The top part of a blank example of a nonprofit Form 990.

Does My Nonprofit Also File State Tax Returns?

Each state government has slightly different tax requirements for nonprofits that operate in that state. For example, New York requires nonprofits to file Form CHAR500 (Charities Annual Filing) with the state government to maintain their state tax exemption and charitable solicitation registration. However, some states will accept a copy of an organization’s Form 990 or annual report to fulfill these purposes. The IRS website links out to the requirements necessary for each state so that your organization can stay up to date on your specific tax form requirements.

Which Version of Form 990 Should I File?

There are four versions of Form 990, and the one your organization files depends on your annual gross receipts and total assets. In general, the larger your nonprofit is, the longer your Form 990 will be so that you can report all of your financial activities.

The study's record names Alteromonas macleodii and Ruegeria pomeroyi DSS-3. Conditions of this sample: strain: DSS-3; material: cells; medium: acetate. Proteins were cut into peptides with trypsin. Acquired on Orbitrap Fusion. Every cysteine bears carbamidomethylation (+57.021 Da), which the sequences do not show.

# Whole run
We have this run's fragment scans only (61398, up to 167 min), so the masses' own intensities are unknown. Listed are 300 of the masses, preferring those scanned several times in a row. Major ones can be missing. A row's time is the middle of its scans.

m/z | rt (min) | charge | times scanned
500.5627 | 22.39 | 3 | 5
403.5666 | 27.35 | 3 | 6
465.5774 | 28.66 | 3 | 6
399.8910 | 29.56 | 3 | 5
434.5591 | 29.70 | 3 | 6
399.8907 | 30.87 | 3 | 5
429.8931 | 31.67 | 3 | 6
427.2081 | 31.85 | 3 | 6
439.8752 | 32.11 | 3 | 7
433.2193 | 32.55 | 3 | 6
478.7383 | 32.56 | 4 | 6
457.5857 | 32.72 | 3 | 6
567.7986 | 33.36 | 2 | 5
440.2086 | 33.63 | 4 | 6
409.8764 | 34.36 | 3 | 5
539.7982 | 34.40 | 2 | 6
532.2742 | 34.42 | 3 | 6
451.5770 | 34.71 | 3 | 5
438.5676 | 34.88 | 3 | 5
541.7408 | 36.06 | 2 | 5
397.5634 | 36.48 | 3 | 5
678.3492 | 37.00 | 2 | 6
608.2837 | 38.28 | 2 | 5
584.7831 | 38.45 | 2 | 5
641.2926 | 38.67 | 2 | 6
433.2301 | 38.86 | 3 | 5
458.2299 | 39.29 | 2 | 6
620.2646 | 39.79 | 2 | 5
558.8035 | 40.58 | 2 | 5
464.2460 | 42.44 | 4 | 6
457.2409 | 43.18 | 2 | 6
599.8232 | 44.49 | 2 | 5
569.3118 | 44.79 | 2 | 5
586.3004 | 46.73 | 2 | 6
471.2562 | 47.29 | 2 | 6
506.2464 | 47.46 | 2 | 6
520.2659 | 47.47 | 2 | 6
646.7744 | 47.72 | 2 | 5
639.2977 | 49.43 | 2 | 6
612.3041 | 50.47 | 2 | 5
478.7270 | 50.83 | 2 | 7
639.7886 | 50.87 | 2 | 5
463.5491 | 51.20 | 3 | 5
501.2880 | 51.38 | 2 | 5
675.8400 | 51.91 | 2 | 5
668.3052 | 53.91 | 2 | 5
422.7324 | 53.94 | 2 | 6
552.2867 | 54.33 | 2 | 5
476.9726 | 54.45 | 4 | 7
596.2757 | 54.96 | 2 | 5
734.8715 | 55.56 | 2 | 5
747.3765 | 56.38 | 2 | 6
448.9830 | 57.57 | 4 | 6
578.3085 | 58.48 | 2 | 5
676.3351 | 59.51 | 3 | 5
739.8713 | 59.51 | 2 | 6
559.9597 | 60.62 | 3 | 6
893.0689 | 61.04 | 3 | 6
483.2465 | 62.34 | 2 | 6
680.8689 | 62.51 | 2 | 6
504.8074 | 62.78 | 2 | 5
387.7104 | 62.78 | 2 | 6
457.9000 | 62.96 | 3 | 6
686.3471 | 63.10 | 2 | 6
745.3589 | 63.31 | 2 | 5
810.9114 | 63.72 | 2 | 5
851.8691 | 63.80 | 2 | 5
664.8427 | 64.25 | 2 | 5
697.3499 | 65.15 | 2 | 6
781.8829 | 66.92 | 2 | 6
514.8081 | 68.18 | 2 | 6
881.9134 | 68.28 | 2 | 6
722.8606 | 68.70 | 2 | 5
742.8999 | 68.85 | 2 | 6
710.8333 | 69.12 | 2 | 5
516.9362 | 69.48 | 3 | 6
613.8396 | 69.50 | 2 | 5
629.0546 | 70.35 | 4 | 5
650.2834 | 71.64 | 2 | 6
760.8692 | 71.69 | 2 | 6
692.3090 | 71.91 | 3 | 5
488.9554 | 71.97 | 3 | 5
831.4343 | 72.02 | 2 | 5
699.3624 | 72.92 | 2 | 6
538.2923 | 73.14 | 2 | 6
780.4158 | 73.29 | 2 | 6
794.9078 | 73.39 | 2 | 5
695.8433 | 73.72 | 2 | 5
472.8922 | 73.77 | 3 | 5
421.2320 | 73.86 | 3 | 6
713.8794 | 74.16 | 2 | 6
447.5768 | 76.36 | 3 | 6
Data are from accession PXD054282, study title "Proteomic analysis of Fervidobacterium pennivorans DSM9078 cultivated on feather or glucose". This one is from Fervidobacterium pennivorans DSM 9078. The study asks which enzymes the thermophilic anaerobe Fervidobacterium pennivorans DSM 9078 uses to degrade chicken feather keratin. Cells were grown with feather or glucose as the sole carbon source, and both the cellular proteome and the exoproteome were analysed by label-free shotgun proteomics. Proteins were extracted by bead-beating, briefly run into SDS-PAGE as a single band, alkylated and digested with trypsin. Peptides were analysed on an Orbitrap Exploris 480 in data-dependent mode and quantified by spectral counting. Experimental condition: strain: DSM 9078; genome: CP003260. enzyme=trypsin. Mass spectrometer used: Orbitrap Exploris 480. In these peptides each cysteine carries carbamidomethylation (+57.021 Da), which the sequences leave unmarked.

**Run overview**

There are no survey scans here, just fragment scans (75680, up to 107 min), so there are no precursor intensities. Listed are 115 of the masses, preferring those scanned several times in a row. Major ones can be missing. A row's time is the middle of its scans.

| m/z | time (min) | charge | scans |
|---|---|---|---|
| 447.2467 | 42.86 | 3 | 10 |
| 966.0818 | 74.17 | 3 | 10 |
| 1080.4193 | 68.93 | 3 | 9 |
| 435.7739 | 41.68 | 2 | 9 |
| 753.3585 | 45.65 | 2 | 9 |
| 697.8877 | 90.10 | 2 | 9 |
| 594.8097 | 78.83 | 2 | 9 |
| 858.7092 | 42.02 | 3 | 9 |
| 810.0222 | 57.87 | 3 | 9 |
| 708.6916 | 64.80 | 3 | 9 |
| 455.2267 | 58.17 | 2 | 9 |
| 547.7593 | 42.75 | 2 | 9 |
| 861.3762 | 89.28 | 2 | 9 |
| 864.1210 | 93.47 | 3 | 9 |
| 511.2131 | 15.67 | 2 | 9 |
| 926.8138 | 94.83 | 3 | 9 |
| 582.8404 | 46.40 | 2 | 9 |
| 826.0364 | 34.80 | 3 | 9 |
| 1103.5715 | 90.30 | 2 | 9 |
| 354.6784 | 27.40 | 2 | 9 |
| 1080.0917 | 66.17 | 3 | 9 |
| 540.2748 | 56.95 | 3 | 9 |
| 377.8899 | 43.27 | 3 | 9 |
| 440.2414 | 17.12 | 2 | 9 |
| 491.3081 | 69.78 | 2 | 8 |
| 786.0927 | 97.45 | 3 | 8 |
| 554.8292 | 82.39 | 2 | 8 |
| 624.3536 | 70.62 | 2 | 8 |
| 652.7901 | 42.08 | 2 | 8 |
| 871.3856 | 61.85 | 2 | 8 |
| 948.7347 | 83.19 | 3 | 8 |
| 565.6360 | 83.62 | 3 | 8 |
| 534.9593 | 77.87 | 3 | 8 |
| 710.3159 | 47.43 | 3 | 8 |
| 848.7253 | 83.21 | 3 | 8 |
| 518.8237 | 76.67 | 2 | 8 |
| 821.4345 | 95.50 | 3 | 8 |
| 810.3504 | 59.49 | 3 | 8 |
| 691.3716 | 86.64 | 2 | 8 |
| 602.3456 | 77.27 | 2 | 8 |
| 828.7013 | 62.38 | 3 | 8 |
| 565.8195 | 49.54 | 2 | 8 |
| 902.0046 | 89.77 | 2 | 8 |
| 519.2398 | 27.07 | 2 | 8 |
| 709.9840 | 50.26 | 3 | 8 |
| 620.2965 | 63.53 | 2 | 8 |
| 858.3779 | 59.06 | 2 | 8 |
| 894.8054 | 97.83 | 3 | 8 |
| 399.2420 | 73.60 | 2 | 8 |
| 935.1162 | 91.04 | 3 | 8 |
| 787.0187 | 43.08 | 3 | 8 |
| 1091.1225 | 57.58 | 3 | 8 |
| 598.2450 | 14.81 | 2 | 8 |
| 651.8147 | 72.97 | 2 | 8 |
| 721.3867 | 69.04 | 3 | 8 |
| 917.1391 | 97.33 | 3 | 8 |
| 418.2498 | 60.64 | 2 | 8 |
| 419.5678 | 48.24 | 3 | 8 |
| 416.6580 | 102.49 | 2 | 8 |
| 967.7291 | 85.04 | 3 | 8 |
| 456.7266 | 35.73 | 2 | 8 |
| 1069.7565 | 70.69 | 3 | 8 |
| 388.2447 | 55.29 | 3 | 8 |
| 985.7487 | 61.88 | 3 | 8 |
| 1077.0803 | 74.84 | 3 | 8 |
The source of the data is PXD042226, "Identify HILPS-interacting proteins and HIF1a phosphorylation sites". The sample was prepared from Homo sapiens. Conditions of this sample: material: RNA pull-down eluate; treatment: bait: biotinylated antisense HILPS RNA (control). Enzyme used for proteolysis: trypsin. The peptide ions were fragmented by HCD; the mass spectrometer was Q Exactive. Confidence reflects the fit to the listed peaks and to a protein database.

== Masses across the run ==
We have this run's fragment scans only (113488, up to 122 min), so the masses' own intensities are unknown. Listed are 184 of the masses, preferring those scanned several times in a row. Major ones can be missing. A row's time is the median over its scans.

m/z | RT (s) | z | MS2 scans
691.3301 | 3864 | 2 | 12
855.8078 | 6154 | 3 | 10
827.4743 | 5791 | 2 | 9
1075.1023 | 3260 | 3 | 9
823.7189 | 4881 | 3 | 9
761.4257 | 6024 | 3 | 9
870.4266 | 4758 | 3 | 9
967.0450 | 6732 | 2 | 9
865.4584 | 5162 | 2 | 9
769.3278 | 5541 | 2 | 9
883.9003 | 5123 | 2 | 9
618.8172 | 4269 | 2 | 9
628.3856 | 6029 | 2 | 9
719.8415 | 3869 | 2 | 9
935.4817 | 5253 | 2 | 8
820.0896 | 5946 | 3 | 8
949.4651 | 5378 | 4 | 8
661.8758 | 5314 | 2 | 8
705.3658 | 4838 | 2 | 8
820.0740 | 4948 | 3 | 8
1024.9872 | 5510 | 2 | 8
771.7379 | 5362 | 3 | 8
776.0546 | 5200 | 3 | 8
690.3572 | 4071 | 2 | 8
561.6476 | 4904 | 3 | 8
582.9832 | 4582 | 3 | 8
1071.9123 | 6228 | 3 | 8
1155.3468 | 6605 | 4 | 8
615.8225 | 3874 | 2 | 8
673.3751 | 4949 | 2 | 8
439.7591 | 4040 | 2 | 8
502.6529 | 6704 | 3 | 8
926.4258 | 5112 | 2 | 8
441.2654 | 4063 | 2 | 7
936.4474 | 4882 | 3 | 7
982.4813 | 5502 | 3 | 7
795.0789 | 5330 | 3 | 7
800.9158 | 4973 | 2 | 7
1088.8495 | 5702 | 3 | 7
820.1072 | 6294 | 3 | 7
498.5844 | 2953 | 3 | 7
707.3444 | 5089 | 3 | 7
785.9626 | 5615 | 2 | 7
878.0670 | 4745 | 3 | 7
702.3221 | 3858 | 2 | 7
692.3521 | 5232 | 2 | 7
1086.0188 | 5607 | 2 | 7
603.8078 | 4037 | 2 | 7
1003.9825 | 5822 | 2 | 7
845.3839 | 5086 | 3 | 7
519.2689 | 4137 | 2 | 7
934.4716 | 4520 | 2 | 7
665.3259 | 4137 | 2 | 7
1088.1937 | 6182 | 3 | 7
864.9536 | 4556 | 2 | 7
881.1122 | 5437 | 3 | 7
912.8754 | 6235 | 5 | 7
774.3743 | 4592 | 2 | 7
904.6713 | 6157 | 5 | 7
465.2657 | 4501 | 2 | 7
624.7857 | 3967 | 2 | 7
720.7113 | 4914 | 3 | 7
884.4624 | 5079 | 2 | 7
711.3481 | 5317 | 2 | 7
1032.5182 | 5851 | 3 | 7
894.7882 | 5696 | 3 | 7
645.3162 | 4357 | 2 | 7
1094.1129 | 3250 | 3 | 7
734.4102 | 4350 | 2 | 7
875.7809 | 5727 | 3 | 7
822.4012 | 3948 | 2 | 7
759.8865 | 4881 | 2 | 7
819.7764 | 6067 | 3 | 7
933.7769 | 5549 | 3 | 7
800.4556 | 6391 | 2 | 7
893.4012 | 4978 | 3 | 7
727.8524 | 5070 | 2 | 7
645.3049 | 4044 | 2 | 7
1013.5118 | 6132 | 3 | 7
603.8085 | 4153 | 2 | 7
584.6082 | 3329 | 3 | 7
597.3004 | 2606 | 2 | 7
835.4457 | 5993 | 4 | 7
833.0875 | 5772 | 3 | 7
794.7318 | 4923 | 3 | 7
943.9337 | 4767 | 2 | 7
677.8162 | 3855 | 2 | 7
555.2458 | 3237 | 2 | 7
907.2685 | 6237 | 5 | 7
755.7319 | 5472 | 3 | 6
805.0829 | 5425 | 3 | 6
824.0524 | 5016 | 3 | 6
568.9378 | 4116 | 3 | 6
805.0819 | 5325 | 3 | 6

Here is a breakdown of the four Form 990 versions and their respective filing requirements:

Four Form 990 versions
  • Form 990-N (e-postcard): Your nonprofit can file this form if your gross receipts total less than $50,000. Form 990-N is an eight-question online form that asks for your organization’s employer identification number (EIN), tax year, legal name and address, name and address of the principal officer, website URL, and a confirmation of gross receipts under $50,000.